John Anderson is the author of five novels to date, "The Wages of Gin," "Holly Goforth, Book One: the Stalking," "Holly Goforth, Book Two: the Revenge," "Holly Goforth, Book Three: the Revival," and the final book in the Holly Quartet, "The Breakdown". He is also the author of two popular histories, "GIRTY: The Legend" and "Free Love: Cultivating the Garden of Eden in America." He has contributed more than 100 published journal articles. Mr. Anderson owns and manages Concepts & Messages, a collaboration of writers, graphic designers and web developers who serve corporate and nonprofit clients on a project basis. Mr. Anderson is the founder of Test Central, Inc., an e-commerce site that markets its proprietary assessment software and helps users prepare for licensing, certification, and academic tests at www.test.com. He owns the patents for administering tests on the Internet. He has been writing for his entire life, first as a newspaper reporter, then as a magazine editor, next as an advertising and public relations counselor, and lately as an e-commerce pioneer. He presently lives and writes in Shaker Heights, Ohio.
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Free Love: Cultivating the Garden of Eden in America
Free Love will be recognized as the defining book about America’s early social experiments to end sexism. It restores to the public consciousness all the forgotten heroes who risked everything to achieve equal rights for women.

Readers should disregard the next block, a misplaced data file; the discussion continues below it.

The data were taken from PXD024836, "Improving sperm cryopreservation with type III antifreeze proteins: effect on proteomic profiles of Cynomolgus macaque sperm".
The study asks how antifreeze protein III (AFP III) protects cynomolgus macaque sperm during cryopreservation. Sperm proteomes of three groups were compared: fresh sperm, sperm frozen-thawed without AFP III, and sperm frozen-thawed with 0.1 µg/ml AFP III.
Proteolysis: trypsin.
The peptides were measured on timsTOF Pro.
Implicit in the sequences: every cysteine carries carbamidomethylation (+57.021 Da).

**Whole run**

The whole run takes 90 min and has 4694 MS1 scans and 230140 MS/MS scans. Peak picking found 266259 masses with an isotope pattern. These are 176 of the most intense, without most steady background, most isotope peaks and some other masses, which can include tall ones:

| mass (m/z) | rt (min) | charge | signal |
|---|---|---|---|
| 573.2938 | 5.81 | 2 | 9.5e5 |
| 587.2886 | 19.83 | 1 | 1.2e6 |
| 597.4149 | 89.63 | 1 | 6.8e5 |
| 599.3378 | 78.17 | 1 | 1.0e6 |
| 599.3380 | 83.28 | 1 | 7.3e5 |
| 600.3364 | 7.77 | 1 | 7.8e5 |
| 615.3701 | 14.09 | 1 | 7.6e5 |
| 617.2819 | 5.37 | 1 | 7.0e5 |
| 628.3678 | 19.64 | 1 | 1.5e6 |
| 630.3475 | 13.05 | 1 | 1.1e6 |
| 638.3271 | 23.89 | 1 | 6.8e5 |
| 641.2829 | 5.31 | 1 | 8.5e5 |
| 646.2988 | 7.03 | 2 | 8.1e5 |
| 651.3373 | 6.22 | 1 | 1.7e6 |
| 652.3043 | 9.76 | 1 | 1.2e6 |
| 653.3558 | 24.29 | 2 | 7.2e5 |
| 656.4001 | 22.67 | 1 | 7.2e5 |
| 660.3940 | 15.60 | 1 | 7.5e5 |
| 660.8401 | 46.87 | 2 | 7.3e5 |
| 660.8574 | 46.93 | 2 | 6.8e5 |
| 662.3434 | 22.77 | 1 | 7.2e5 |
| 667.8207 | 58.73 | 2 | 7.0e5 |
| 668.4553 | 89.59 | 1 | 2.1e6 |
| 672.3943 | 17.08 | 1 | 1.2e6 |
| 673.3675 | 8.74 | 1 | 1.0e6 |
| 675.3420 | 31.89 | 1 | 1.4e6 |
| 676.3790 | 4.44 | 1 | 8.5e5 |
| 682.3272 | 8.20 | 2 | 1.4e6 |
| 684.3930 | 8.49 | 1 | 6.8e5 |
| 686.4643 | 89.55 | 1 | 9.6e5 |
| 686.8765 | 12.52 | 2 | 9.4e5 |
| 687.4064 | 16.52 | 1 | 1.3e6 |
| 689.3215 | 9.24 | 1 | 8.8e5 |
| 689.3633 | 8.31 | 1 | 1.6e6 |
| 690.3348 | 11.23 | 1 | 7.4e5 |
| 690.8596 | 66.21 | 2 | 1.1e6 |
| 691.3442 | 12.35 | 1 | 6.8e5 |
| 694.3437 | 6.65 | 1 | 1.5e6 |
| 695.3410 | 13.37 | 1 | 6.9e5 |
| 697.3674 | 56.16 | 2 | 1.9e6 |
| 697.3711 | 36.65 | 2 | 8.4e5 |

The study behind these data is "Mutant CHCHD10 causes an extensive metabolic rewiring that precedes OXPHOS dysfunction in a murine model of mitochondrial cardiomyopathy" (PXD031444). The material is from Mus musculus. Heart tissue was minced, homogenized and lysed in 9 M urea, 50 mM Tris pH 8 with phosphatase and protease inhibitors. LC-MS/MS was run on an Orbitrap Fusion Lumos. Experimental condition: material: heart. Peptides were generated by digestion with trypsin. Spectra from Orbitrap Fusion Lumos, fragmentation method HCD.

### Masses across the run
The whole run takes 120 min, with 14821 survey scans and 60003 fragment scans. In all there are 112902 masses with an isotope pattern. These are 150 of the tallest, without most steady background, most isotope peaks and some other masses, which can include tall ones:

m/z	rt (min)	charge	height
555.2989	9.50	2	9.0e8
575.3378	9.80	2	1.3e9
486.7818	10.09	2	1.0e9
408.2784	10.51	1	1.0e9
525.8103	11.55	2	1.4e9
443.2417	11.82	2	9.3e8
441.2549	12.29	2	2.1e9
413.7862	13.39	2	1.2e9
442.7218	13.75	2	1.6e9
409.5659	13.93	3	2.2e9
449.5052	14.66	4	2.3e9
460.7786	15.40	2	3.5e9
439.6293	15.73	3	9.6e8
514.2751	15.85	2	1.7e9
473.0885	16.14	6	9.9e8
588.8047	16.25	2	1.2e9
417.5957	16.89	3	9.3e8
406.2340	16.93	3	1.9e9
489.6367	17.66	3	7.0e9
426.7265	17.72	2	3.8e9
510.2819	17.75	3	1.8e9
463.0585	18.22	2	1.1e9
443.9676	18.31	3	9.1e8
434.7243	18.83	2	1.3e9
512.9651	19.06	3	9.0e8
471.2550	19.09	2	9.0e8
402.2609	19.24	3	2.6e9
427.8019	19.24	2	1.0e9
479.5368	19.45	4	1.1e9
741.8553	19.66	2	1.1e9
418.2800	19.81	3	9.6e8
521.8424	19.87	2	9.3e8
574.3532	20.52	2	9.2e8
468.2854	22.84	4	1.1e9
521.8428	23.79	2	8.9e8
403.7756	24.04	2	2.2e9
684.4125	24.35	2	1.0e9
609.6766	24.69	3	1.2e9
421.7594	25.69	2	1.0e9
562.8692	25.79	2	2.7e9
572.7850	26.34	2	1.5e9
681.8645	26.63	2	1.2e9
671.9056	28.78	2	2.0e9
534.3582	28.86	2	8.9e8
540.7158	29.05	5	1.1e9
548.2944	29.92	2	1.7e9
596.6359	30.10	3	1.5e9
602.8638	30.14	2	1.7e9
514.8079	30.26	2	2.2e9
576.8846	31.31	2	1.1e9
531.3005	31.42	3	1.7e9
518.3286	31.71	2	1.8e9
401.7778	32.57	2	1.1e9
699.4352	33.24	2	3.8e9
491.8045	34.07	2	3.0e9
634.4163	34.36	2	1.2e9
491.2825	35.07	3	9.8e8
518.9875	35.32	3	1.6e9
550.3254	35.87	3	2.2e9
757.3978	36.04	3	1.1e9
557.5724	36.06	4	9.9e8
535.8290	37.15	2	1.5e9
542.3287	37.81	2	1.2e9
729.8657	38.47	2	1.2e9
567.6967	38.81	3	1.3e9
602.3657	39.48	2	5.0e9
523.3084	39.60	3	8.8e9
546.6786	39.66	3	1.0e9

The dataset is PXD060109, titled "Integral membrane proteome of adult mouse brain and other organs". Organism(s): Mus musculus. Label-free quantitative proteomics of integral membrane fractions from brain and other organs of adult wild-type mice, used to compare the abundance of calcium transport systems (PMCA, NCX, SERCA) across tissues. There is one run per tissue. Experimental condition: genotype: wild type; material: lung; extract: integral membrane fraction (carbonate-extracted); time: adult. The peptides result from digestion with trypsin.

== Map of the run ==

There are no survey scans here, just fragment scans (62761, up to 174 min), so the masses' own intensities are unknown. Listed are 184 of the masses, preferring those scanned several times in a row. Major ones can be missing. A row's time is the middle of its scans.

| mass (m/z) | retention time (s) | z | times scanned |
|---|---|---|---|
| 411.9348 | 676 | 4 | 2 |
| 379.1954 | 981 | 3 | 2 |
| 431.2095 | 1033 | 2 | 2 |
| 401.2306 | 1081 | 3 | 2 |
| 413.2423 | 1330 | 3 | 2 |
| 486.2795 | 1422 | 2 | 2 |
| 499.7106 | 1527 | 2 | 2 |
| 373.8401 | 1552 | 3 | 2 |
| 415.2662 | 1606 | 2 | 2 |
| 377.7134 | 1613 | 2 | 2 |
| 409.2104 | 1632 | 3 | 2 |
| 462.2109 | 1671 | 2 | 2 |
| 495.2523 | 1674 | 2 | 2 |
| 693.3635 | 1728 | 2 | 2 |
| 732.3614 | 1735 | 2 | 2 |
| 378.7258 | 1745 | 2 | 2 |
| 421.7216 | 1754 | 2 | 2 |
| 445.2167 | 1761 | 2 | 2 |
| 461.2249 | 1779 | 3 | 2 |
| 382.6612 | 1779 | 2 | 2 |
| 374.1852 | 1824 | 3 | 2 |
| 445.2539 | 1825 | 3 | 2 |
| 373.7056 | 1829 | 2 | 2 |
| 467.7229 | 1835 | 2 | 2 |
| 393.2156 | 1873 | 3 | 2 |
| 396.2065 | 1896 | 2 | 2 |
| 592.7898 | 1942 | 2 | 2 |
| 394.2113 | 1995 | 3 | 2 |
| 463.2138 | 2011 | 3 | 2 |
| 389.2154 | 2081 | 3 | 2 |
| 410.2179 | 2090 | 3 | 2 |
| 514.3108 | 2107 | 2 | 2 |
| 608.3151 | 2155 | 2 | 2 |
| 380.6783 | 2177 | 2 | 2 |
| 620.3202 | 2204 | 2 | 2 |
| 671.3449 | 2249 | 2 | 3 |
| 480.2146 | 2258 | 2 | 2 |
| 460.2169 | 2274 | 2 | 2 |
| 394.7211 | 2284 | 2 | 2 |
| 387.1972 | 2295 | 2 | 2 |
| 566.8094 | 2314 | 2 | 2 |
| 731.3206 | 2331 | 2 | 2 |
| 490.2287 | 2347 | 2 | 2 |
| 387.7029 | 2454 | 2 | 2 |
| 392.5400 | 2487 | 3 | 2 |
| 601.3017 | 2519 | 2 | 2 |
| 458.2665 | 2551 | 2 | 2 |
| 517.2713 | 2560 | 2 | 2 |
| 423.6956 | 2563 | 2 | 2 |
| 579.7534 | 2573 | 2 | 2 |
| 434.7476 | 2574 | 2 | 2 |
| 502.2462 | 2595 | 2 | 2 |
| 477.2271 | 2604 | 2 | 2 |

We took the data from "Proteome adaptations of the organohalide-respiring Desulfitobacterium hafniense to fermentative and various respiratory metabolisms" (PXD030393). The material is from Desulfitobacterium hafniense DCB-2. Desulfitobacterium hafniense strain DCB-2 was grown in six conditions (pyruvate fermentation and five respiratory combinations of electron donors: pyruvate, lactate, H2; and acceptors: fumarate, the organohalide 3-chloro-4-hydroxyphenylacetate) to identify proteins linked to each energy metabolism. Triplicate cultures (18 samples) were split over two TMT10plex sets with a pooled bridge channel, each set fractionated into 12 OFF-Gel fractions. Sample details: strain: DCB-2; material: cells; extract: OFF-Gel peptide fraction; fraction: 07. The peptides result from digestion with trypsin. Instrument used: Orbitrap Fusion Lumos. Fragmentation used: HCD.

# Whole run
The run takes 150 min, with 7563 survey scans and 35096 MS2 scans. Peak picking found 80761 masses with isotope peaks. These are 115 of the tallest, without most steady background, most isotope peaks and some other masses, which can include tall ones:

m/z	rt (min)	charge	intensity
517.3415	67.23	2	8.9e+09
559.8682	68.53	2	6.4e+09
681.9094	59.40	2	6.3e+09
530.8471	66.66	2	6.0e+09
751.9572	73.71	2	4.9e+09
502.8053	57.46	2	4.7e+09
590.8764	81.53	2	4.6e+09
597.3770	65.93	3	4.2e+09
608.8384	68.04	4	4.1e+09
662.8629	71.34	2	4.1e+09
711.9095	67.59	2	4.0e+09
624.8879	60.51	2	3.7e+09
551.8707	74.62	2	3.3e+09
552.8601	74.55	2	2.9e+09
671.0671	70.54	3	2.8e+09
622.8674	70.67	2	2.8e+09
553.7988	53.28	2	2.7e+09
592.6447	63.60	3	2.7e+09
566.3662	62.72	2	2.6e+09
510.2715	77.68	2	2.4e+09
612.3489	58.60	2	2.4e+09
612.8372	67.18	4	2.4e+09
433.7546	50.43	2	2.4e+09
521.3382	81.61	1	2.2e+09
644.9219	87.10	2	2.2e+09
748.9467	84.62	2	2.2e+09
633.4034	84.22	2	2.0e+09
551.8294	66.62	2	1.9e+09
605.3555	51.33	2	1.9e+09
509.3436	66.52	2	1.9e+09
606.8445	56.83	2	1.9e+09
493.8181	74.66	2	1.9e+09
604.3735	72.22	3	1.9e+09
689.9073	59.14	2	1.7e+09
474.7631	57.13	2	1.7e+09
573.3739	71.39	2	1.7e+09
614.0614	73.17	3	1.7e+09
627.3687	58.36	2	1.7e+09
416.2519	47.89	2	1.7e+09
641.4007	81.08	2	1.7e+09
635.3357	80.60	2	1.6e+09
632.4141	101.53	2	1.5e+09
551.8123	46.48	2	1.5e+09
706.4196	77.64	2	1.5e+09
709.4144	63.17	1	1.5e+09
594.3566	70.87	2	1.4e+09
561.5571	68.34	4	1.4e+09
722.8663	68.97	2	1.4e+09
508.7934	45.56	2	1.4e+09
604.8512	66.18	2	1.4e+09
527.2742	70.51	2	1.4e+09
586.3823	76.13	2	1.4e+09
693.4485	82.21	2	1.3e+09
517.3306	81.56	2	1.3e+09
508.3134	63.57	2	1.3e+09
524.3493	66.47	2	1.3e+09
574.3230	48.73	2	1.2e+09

Girty: The Legend
Recognizing that the past is nothing more than the stories we tell about it, "Girty: The Legend" examines the myth of Simon Girty, the legendary “white savage” who terrorized the American western frontier. Stories are still written about Daniel Boone and his fellow heroes; but now that the Indians have been exterminated or removed, the Girty myth is no longer useful. His story is fascinating.
The Wages of Gin
The Wages of Gin is a work of fiction and any resemblance to actual people is purely coincidental. Yeah, sure. It is indeed concerned with people the author has known and jobs he has held. But unlike Jack Collins, the murderous character who confesses here, the author has never killed anyone.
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